Background: Intra-abdominal adhesions arise after more than 50% of all abdominal operations and are an important source of postoperative complications. They attach normally separated organs to each other and can cause major problems for the affected patients by giving rise to small bowel obstruction, chronic pelvic pain, dyspareunia, infertility, and higher complication rates in subsequent operations. They are also a frequent source of medicolegal conflict. Thus, every physician should be familiar with their mechanism of origin, their consequences, and the methods by which they can be prevented.
Methods: A selective PubMed/Medline search from 1960 onward as well as articles to which these publications referred. The expert consensus position of the European Society for Gynaecological Surgery is also taken into consideration.
Results: Adhesions arise through aberrant wound healing after peritoneal injury with further influence from a variety of other factors. Preventive measures include minimizing peritoneal injury intraoperatively through the meticulous observance of basic surgical principles, moistening the mesothelium to keep it from drying out, irrigating the peritoneal cavity to remove blood and clot, and keeping the use of intra-abdominal foreign material to a minimum.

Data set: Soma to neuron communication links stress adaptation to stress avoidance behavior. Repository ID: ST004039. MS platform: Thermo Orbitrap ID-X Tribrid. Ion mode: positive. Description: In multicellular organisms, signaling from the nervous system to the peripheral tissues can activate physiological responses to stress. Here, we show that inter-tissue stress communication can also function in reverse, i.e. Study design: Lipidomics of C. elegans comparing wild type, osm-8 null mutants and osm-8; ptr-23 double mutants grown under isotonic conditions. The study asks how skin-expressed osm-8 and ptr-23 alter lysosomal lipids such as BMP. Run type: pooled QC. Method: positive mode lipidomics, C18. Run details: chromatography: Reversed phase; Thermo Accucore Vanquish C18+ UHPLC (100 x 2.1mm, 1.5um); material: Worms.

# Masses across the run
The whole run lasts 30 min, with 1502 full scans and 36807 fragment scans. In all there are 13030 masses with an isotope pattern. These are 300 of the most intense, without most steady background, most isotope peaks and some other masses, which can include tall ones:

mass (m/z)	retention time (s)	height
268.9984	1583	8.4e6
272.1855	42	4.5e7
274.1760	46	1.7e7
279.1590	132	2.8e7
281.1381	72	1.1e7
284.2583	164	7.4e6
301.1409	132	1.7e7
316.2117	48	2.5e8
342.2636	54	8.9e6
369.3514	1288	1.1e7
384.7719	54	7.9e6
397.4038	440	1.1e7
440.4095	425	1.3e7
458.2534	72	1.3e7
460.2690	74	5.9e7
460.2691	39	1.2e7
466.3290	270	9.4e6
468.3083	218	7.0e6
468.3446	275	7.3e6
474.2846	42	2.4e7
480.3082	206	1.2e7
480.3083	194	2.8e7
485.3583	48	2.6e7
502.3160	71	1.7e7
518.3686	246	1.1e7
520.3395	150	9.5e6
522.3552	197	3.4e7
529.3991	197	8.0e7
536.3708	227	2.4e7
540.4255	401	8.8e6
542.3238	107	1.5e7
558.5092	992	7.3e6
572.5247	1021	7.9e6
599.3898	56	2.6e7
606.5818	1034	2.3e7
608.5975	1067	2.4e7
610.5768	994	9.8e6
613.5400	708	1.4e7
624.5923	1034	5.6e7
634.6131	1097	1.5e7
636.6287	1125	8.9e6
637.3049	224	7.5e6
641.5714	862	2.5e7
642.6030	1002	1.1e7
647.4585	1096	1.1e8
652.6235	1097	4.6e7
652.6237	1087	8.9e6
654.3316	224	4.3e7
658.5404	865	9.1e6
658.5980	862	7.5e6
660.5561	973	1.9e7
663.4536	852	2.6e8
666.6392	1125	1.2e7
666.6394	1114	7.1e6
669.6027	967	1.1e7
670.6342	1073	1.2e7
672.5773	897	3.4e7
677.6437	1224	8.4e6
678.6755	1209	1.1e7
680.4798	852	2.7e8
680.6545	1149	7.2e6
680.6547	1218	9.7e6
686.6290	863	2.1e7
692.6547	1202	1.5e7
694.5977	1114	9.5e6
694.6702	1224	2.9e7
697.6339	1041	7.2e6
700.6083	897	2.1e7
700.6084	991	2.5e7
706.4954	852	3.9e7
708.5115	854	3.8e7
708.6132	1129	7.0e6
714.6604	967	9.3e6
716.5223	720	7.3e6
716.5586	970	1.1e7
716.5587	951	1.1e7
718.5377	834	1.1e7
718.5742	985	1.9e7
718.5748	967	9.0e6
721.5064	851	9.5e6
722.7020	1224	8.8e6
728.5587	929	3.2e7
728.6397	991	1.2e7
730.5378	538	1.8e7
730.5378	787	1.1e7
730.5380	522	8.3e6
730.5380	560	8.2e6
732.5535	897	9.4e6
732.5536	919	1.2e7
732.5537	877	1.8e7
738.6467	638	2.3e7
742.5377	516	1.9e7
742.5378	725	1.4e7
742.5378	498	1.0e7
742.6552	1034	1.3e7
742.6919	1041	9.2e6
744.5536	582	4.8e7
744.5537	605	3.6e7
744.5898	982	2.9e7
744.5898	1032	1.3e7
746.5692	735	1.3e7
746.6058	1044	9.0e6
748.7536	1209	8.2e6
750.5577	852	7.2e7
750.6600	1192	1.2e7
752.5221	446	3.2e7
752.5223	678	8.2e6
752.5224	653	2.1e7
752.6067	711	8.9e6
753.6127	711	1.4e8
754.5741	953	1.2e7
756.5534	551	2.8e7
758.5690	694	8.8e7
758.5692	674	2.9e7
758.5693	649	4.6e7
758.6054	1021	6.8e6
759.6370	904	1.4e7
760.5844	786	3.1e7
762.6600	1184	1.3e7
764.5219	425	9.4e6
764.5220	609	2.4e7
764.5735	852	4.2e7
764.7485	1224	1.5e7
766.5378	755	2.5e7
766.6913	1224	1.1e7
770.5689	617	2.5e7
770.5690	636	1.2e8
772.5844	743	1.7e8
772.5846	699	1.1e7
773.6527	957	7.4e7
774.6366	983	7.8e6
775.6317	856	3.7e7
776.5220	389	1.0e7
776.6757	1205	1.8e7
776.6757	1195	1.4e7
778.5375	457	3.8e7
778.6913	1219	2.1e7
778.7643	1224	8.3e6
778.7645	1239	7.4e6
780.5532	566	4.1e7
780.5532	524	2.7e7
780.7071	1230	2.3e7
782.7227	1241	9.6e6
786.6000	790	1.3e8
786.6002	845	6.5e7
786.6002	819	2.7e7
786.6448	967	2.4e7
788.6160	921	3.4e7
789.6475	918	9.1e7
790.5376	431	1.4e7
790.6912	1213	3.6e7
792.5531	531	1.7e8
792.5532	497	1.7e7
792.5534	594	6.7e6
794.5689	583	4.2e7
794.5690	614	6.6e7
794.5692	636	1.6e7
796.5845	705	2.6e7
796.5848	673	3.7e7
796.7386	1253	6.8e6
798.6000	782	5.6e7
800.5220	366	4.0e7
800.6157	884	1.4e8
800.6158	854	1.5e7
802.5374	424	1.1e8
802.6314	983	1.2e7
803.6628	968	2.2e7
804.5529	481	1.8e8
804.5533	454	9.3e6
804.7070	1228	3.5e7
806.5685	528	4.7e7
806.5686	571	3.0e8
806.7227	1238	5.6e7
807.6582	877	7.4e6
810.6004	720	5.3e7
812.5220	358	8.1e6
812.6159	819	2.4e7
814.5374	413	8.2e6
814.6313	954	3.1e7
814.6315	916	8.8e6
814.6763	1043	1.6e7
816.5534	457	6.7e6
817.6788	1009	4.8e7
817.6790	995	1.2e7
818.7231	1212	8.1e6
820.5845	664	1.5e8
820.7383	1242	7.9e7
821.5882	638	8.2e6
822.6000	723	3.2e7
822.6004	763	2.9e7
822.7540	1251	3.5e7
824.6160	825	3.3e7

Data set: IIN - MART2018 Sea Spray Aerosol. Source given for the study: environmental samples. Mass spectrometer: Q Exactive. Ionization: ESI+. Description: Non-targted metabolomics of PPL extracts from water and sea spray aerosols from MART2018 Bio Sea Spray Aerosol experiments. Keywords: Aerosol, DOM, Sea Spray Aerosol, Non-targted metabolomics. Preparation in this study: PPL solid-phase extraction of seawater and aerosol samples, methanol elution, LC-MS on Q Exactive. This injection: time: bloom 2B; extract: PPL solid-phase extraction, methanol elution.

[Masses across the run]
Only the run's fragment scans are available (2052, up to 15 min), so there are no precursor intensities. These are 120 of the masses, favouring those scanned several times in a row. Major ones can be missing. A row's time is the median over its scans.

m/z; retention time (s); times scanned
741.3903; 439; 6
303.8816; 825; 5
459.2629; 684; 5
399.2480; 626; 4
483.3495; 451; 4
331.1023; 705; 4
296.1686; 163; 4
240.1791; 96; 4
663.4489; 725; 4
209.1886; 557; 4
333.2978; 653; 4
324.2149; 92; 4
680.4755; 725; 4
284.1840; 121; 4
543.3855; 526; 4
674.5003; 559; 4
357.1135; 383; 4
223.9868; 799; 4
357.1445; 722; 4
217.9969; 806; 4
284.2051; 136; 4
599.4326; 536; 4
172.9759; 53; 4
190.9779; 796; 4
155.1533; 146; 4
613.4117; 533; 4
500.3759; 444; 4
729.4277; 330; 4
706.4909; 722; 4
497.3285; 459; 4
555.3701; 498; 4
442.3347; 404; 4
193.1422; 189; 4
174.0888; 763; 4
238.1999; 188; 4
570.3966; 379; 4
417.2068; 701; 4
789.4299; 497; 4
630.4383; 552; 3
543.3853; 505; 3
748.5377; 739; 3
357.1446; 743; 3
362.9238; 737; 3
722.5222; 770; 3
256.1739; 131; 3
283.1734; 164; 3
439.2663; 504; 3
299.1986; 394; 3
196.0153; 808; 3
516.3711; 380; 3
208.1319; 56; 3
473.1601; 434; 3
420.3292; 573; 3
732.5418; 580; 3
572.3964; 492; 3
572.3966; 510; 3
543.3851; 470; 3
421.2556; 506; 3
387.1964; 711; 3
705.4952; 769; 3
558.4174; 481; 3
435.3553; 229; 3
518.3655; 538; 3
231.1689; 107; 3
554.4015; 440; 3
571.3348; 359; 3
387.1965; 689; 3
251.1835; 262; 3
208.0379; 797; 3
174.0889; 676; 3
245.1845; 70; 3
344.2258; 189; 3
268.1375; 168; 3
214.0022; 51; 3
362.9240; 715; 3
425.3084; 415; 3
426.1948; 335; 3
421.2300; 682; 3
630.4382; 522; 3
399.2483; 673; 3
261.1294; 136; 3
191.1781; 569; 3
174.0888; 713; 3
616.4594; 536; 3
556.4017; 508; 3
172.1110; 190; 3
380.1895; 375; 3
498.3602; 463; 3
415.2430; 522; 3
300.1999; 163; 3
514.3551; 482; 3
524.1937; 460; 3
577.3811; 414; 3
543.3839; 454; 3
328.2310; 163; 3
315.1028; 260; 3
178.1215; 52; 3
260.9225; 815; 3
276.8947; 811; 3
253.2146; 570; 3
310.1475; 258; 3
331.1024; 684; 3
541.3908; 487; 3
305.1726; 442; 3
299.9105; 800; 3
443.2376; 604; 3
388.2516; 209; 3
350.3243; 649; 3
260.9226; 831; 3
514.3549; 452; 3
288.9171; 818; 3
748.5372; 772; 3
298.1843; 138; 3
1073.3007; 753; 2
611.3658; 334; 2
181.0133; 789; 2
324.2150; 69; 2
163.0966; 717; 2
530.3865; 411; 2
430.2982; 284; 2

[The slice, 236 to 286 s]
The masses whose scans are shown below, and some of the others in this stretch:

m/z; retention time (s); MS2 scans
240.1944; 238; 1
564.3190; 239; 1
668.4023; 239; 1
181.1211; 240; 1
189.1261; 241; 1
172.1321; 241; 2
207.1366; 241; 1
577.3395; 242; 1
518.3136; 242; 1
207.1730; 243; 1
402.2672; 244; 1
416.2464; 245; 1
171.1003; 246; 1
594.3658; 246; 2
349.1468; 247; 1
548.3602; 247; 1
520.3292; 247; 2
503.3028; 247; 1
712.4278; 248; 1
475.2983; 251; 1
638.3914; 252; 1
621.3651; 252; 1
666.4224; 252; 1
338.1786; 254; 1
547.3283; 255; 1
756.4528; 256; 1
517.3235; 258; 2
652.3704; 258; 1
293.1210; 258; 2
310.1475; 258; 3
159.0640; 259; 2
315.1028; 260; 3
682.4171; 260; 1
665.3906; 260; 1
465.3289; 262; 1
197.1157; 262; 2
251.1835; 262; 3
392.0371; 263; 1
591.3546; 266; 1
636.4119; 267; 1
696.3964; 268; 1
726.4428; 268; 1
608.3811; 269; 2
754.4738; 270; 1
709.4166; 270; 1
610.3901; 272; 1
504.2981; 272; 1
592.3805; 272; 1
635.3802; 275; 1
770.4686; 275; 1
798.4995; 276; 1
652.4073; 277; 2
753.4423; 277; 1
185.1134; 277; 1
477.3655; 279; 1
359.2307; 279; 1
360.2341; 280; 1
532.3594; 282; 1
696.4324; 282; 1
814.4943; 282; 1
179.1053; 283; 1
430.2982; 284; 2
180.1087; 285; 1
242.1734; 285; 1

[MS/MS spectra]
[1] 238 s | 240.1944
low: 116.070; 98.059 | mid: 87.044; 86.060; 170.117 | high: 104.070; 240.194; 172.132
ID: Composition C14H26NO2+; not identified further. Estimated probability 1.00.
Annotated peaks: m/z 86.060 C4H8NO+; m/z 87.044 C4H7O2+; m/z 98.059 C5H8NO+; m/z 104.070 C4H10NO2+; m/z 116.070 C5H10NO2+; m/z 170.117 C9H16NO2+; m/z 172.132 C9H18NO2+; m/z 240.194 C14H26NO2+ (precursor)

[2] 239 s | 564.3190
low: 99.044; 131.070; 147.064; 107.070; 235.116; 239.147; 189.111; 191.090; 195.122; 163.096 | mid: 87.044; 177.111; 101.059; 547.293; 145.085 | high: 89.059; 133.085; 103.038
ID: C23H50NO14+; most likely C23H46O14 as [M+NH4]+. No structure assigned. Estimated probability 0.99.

Conclusion: Adhesions are an inevitable consequence of intra-abdominal surgery. They can be prevented to some extent with meticulous surgical technique and certain other measures. For operations carrying a high risk of postoperative adhesions, e.g., surgery on the adnexa or bowel, commercially available peritoneal instillates or barrier methods can be used to limit adhesion formation.